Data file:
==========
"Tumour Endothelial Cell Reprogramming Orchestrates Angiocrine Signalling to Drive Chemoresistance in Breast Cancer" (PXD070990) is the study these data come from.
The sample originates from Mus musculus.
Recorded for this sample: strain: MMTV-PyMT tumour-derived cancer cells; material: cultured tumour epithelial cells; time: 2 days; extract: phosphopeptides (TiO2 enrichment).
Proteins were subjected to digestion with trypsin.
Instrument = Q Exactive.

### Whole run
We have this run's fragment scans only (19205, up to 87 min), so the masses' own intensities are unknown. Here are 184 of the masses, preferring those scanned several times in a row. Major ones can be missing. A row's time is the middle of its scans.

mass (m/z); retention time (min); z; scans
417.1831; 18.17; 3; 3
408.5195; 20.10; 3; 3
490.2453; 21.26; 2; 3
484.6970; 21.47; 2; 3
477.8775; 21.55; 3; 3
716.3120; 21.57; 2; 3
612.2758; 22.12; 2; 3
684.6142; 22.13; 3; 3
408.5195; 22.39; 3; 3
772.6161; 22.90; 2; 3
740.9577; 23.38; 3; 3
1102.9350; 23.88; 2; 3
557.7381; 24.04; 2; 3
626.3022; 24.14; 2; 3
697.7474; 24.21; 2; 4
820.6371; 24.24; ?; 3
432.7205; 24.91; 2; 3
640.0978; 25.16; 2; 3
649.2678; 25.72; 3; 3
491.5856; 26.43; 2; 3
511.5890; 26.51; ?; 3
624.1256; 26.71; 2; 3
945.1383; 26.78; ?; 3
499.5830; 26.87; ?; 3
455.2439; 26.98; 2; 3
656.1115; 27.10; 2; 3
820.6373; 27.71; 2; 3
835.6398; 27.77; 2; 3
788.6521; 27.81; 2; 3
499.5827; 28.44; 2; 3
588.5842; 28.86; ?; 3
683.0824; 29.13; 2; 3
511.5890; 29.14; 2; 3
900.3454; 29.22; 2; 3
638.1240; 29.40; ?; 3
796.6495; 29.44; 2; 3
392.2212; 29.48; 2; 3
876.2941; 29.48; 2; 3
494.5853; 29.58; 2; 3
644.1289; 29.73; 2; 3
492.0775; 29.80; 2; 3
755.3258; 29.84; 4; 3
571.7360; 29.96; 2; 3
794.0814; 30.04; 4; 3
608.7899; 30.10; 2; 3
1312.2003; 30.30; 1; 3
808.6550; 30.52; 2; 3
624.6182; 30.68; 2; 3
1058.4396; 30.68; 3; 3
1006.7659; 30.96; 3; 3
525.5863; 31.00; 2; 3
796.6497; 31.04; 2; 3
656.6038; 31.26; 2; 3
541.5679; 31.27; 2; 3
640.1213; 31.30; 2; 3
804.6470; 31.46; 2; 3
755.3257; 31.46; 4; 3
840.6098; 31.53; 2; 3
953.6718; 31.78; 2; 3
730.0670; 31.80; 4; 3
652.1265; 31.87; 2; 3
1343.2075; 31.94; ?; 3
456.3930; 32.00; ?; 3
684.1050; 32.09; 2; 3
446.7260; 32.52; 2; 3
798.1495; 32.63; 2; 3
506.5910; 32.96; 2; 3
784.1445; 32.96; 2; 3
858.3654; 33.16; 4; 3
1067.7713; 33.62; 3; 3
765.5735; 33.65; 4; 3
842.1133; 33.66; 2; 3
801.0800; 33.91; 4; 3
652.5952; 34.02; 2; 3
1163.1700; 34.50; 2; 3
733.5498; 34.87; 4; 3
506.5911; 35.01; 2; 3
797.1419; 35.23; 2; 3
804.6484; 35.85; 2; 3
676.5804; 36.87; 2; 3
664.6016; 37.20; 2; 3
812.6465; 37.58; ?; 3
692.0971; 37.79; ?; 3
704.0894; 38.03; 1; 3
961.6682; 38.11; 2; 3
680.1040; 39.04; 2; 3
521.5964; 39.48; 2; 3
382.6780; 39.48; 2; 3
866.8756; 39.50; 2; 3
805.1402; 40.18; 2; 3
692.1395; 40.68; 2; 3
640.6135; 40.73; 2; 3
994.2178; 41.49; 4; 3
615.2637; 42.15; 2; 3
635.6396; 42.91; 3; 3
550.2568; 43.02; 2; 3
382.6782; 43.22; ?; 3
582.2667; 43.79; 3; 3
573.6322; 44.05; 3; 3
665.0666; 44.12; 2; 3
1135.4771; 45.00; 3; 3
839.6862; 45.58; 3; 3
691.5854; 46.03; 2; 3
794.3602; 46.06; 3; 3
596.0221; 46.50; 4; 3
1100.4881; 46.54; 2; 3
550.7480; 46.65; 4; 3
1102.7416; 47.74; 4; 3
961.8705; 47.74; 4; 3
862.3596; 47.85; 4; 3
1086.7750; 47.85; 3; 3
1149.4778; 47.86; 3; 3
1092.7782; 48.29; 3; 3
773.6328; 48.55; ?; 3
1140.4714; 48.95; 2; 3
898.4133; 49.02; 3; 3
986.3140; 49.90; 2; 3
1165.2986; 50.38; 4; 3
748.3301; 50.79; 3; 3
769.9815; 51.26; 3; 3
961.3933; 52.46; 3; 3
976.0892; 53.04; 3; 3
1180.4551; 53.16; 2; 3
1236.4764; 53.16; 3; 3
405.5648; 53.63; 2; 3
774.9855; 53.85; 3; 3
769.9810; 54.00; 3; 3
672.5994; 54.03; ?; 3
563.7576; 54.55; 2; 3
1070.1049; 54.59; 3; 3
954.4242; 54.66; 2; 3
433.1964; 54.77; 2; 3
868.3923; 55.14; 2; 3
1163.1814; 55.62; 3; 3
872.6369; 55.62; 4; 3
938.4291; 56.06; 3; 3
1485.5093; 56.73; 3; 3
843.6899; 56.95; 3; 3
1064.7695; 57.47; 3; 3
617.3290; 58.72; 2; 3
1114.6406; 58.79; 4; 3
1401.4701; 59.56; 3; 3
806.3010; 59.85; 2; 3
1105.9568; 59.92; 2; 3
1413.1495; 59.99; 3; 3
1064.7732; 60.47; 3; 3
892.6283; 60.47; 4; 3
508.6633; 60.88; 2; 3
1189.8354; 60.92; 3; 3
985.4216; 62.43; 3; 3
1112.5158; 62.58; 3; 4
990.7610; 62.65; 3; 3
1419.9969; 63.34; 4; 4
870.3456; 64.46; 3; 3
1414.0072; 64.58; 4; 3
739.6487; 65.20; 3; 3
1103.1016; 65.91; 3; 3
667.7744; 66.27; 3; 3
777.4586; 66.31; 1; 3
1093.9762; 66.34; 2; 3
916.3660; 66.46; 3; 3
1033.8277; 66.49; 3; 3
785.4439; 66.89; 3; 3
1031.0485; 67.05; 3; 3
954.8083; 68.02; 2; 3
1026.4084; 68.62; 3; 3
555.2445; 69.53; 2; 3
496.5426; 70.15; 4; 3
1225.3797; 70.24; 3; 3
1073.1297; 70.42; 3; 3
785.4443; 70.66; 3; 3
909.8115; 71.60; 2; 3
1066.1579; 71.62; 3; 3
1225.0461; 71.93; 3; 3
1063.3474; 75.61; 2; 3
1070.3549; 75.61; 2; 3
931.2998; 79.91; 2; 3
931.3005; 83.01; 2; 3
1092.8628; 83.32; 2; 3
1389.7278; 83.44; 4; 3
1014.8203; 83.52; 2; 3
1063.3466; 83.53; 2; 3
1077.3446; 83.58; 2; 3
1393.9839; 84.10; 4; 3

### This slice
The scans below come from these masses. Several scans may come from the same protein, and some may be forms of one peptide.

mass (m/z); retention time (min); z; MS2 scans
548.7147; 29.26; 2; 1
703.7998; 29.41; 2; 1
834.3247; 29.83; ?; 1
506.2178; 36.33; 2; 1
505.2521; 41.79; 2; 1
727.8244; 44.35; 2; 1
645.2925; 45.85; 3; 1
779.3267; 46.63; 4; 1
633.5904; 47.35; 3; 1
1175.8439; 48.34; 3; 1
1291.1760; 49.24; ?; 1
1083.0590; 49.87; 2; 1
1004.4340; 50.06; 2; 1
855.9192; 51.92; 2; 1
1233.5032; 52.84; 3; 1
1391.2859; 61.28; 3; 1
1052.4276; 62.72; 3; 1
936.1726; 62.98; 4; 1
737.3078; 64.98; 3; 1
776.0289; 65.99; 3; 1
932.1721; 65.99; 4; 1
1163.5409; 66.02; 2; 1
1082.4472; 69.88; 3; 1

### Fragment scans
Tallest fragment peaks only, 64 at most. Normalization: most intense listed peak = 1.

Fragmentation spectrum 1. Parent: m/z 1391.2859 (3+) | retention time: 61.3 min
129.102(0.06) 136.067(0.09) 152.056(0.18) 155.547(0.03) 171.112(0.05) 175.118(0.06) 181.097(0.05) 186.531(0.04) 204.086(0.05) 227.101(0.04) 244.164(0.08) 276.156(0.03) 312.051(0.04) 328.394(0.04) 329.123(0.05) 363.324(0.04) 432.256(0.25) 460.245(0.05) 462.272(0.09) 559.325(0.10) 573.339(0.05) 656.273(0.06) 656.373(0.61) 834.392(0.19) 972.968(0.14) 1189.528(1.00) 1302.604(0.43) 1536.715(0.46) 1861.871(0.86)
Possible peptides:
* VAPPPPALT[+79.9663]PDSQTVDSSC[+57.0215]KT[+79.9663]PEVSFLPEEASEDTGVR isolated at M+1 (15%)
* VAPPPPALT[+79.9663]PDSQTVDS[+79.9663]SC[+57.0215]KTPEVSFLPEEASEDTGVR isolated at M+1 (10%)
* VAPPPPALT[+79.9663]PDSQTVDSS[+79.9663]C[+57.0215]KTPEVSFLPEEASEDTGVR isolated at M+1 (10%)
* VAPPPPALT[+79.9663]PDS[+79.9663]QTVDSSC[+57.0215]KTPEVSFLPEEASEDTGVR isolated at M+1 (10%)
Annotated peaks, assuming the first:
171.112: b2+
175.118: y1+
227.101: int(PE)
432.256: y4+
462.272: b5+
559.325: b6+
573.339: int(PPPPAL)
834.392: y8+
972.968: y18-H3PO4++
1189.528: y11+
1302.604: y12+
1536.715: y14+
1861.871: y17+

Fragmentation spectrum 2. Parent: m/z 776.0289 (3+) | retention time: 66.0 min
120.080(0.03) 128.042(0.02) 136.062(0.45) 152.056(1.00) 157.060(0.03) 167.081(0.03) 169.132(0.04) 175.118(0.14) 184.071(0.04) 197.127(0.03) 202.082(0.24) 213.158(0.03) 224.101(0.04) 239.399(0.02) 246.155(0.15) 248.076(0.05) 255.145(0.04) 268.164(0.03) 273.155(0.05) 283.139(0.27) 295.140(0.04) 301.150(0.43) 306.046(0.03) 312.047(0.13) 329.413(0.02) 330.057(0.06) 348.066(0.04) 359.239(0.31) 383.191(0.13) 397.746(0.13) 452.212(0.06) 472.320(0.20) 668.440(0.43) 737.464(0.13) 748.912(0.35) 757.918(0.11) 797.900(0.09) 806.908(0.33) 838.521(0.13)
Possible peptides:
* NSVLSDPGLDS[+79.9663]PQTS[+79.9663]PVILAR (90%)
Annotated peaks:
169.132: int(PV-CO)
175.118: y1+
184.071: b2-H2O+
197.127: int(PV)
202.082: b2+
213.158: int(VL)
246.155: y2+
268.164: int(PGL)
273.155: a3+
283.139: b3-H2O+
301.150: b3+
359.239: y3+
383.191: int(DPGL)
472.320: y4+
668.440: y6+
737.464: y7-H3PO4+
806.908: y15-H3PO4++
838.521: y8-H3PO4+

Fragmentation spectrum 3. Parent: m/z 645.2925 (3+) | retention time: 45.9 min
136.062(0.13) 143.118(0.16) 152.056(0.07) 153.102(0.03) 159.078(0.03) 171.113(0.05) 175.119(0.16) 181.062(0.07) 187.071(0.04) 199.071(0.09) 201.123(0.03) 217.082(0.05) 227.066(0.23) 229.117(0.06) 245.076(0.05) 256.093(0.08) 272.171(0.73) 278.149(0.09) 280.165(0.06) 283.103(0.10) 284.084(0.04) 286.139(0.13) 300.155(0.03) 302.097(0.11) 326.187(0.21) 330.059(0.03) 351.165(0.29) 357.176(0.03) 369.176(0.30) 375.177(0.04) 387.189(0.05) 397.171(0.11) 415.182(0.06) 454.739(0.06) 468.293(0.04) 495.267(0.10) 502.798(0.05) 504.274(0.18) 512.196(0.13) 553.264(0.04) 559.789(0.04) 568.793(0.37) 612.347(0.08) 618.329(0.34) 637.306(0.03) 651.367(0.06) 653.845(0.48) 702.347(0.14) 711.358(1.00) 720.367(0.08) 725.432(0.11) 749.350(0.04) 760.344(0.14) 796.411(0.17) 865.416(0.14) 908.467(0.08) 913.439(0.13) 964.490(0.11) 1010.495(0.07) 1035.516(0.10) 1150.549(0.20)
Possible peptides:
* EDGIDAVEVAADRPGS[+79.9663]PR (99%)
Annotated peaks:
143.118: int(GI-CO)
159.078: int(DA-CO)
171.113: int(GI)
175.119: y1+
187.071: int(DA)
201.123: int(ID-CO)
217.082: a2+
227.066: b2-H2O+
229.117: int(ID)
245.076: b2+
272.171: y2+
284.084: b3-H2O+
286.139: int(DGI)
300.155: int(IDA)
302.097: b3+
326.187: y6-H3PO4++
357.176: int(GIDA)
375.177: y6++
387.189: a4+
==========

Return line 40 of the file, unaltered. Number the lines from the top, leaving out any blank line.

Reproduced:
683.0824; 29.13; 2; 3